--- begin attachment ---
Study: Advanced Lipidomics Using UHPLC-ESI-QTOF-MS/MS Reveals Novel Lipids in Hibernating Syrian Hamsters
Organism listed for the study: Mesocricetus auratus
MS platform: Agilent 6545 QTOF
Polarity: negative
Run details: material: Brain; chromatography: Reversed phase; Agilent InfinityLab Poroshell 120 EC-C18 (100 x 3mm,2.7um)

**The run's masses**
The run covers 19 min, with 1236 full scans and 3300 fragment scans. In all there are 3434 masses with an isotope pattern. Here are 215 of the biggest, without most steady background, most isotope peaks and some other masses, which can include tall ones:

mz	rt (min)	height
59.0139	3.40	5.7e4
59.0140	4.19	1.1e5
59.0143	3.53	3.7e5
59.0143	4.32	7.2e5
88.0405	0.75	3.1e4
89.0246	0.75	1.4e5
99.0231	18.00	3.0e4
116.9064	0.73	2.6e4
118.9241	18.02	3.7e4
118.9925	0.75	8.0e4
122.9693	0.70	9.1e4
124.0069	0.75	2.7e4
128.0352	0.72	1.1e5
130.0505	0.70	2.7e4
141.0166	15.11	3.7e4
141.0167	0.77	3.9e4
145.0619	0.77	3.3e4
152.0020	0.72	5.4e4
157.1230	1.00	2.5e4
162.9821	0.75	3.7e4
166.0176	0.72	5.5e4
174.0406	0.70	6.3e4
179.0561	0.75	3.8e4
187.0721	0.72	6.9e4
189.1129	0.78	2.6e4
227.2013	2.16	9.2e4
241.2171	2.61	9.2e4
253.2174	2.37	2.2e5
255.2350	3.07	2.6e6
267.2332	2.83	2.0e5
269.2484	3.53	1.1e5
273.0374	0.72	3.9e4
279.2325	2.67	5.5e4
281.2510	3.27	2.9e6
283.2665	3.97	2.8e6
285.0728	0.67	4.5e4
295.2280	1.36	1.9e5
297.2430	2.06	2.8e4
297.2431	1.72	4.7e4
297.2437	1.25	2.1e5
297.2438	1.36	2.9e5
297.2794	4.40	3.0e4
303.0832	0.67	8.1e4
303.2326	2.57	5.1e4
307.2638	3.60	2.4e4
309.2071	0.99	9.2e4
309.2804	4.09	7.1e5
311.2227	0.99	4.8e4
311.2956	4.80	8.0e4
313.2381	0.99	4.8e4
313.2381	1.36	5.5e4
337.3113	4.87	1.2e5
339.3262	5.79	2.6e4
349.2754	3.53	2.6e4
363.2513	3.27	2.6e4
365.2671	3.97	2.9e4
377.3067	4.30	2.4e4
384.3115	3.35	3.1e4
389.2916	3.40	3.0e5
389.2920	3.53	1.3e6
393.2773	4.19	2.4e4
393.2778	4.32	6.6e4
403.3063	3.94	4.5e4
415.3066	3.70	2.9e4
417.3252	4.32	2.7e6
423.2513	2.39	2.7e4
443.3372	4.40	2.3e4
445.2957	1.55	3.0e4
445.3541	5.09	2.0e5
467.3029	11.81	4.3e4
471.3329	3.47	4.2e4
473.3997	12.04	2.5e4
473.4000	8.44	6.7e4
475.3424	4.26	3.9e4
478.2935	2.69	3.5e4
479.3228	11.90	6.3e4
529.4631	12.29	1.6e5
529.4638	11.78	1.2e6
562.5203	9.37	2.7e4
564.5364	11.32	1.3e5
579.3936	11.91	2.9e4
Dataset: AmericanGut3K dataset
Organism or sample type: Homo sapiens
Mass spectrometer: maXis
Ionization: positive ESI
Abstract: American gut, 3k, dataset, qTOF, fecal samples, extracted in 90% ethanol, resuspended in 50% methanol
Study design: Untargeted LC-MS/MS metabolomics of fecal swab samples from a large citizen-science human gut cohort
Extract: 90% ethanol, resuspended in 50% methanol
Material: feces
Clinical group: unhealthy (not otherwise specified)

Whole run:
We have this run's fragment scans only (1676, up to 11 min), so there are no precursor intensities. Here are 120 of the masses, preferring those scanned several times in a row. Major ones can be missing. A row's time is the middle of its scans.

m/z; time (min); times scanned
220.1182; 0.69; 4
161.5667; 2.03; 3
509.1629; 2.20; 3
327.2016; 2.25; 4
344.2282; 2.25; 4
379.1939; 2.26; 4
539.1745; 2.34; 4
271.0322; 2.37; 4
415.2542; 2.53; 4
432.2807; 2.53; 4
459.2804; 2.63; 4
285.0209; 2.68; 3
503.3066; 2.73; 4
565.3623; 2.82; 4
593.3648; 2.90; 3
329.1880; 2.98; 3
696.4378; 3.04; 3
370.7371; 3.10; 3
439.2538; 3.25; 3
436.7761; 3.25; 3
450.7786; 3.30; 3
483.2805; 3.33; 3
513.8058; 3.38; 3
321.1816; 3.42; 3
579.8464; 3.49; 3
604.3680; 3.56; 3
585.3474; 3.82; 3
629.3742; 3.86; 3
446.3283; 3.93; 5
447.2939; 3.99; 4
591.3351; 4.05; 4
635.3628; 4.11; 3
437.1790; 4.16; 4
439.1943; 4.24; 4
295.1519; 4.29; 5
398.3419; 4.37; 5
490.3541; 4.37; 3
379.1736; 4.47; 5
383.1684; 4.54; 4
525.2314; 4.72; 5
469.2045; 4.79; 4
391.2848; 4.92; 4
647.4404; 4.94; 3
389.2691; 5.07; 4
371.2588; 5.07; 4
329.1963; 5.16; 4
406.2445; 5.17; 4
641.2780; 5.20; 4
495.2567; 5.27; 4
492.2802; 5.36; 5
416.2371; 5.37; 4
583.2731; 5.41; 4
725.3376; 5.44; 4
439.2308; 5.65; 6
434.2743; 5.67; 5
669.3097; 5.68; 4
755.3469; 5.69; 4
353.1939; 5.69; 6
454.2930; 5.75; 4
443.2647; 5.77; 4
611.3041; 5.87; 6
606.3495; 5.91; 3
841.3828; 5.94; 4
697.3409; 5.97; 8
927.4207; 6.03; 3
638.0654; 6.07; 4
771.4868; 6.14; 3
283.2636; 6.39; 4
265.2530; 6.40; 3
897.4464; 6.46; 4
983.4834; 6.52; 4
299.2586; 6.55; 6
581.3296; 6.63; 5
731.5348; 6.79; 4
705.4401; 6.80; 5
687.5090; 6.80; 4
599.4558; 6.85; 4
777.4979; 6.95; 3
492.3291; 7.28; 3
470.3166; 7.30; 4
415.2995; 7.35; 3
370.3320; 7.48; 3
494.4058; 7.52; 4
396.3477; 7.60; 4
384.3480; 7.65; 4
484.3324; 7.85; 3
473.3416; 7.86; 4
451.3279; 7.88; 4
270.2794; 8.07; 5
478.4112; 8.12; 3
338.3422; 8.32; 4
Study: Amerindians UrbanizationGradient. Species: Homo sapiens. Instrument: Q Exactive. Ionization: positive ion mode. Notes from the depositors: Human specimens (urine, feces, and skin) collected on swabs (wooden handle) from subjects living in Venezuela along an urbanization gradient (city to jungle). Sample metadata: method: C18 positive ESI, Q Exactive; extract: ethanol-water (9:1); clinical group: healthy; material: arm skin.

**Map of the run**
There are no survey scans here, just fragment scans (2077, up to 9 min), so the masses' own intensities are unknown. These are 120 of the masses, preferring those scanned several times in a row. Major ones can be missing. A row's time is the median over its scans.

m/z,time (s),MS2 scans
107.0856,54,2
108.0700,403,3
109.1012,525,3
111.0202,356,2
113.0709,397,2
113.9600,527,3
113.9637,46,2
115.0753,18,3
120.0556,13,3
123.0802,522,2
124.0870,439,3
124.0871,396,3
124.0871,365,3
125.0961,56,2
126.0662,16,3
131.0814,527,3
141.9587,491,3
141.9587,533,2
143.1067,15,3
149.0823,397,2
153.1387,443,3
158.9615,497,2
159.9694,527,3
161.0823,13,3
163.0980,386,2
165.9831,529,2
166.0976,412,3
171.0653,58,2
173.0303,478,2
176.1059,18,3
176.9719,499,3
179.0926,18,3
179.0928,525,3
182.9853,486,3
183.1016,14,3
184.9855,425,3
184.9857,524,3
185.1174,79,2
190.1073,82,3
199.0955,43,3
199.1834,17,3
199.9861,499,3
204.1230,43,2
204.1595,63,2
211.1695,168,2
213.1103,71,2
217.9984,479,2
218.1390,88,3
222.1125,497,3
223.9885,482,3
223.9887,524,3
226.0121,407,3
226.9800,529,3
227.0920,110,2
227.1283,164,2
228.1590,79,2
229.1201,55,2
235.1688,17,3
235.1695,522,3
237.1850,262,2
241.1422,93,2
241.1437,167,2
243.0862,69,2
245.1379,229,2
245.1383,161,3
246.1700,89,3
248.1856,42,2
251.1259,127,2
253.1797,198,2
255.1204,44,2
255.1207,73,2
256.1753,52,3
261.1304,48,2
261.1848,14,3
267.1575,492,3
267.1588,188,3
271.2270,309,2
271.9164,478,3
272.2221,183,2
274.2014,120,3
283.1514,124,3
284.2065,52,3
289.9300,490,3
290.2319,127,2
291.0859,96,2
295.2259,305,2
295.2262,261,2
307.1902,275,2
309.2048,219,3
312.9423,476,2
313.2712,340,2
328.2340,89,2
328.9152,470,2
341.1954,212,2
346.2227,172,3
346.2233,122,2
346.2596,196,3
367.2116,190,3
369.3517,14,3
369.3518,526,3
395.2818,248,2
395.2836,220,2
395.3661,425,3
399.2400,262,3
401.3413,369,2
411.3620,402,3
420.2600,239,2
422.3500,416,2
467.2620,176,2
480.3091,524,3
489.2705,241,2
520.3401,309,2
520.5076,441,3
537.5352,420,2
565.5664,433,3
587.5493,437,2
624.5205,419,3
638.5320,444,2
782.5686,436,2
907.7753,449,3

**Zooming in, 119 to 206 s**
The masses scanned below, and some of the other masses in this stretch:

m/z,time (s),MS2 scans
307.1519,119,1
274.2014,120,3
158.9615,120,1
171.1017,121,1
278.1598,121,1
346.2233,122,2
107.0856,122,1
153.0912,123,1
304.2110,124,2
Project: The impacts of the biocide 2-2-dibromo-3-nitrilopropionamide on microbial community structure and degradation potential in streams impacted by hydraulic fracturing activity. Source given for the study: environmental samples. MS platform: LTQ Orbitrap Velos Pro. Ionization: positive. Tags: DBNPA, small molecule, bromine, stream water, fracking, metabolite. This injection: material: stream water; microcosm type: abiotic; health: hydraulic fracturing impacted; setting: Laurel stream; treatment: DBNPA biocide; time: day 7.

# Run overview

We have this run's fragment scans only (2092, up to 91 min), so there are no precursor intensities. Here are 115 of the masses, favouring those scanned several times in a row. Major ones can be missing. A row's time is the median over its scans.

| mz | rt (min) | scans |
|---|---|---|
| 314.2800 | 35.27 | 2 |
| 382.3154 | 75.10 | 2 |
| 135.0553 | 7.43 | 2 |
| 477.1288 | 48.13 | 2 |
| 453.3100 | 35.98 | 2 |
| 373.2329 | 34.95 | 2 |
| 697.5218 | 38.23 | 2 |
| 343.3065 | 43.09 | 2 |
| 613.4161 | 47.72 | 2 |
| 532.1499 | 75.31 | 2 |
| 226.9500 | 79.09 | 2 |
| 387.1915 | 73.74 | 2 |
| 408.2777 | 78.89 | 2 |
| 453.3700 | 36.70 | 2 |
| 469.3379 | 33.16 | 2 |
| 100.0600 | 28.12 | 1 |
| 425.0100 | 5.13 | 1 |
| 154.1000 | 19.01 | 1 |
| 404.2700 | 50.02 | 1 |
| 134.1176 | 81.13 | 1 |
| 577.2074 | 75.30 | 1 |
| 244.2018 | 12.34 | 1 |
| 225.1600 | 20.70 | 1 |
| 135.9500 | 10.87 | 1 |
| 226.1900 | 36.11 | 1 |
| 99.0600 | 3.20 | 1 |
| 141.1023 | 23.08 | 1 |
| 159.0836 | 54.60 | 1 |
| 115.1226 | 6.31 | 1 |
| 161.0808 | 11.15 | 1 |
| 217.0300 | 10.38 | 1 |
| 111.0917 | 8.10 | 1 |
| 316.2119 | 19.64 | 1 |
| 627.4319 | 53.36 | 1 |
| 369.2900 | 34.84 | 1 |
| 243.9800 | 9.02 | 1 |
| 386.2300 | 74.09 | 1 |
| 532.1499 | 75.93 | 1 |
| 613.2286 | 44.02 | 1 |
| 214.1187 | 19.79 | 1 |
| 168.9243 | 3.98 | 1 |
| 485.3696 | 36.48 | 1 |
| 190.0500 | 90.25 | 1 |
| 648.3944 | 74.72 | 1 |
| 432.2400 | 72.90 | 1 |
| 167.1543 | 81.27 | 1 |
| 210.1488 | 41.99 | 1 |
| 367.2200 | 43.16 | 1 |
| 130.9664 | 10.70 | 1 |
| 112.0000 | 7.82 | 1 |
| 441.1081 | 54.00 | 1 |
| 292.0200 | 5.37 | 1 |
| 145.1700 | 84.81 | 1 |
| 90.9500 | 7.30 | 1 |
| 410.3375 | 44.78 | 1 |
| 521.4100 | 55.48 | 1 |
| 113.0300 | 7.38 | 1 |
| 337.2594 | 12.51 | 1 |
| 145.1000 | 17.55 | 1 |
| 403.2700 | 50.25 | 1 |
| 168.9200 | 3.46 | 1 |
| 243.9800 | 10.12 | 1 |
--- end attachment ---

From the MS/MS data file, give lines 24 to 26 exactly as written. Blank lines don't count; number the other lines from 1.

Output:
141.0167	0.77	3.9e4
145.0619	0.77	3.3e4
152.0020	0.72	5.4e4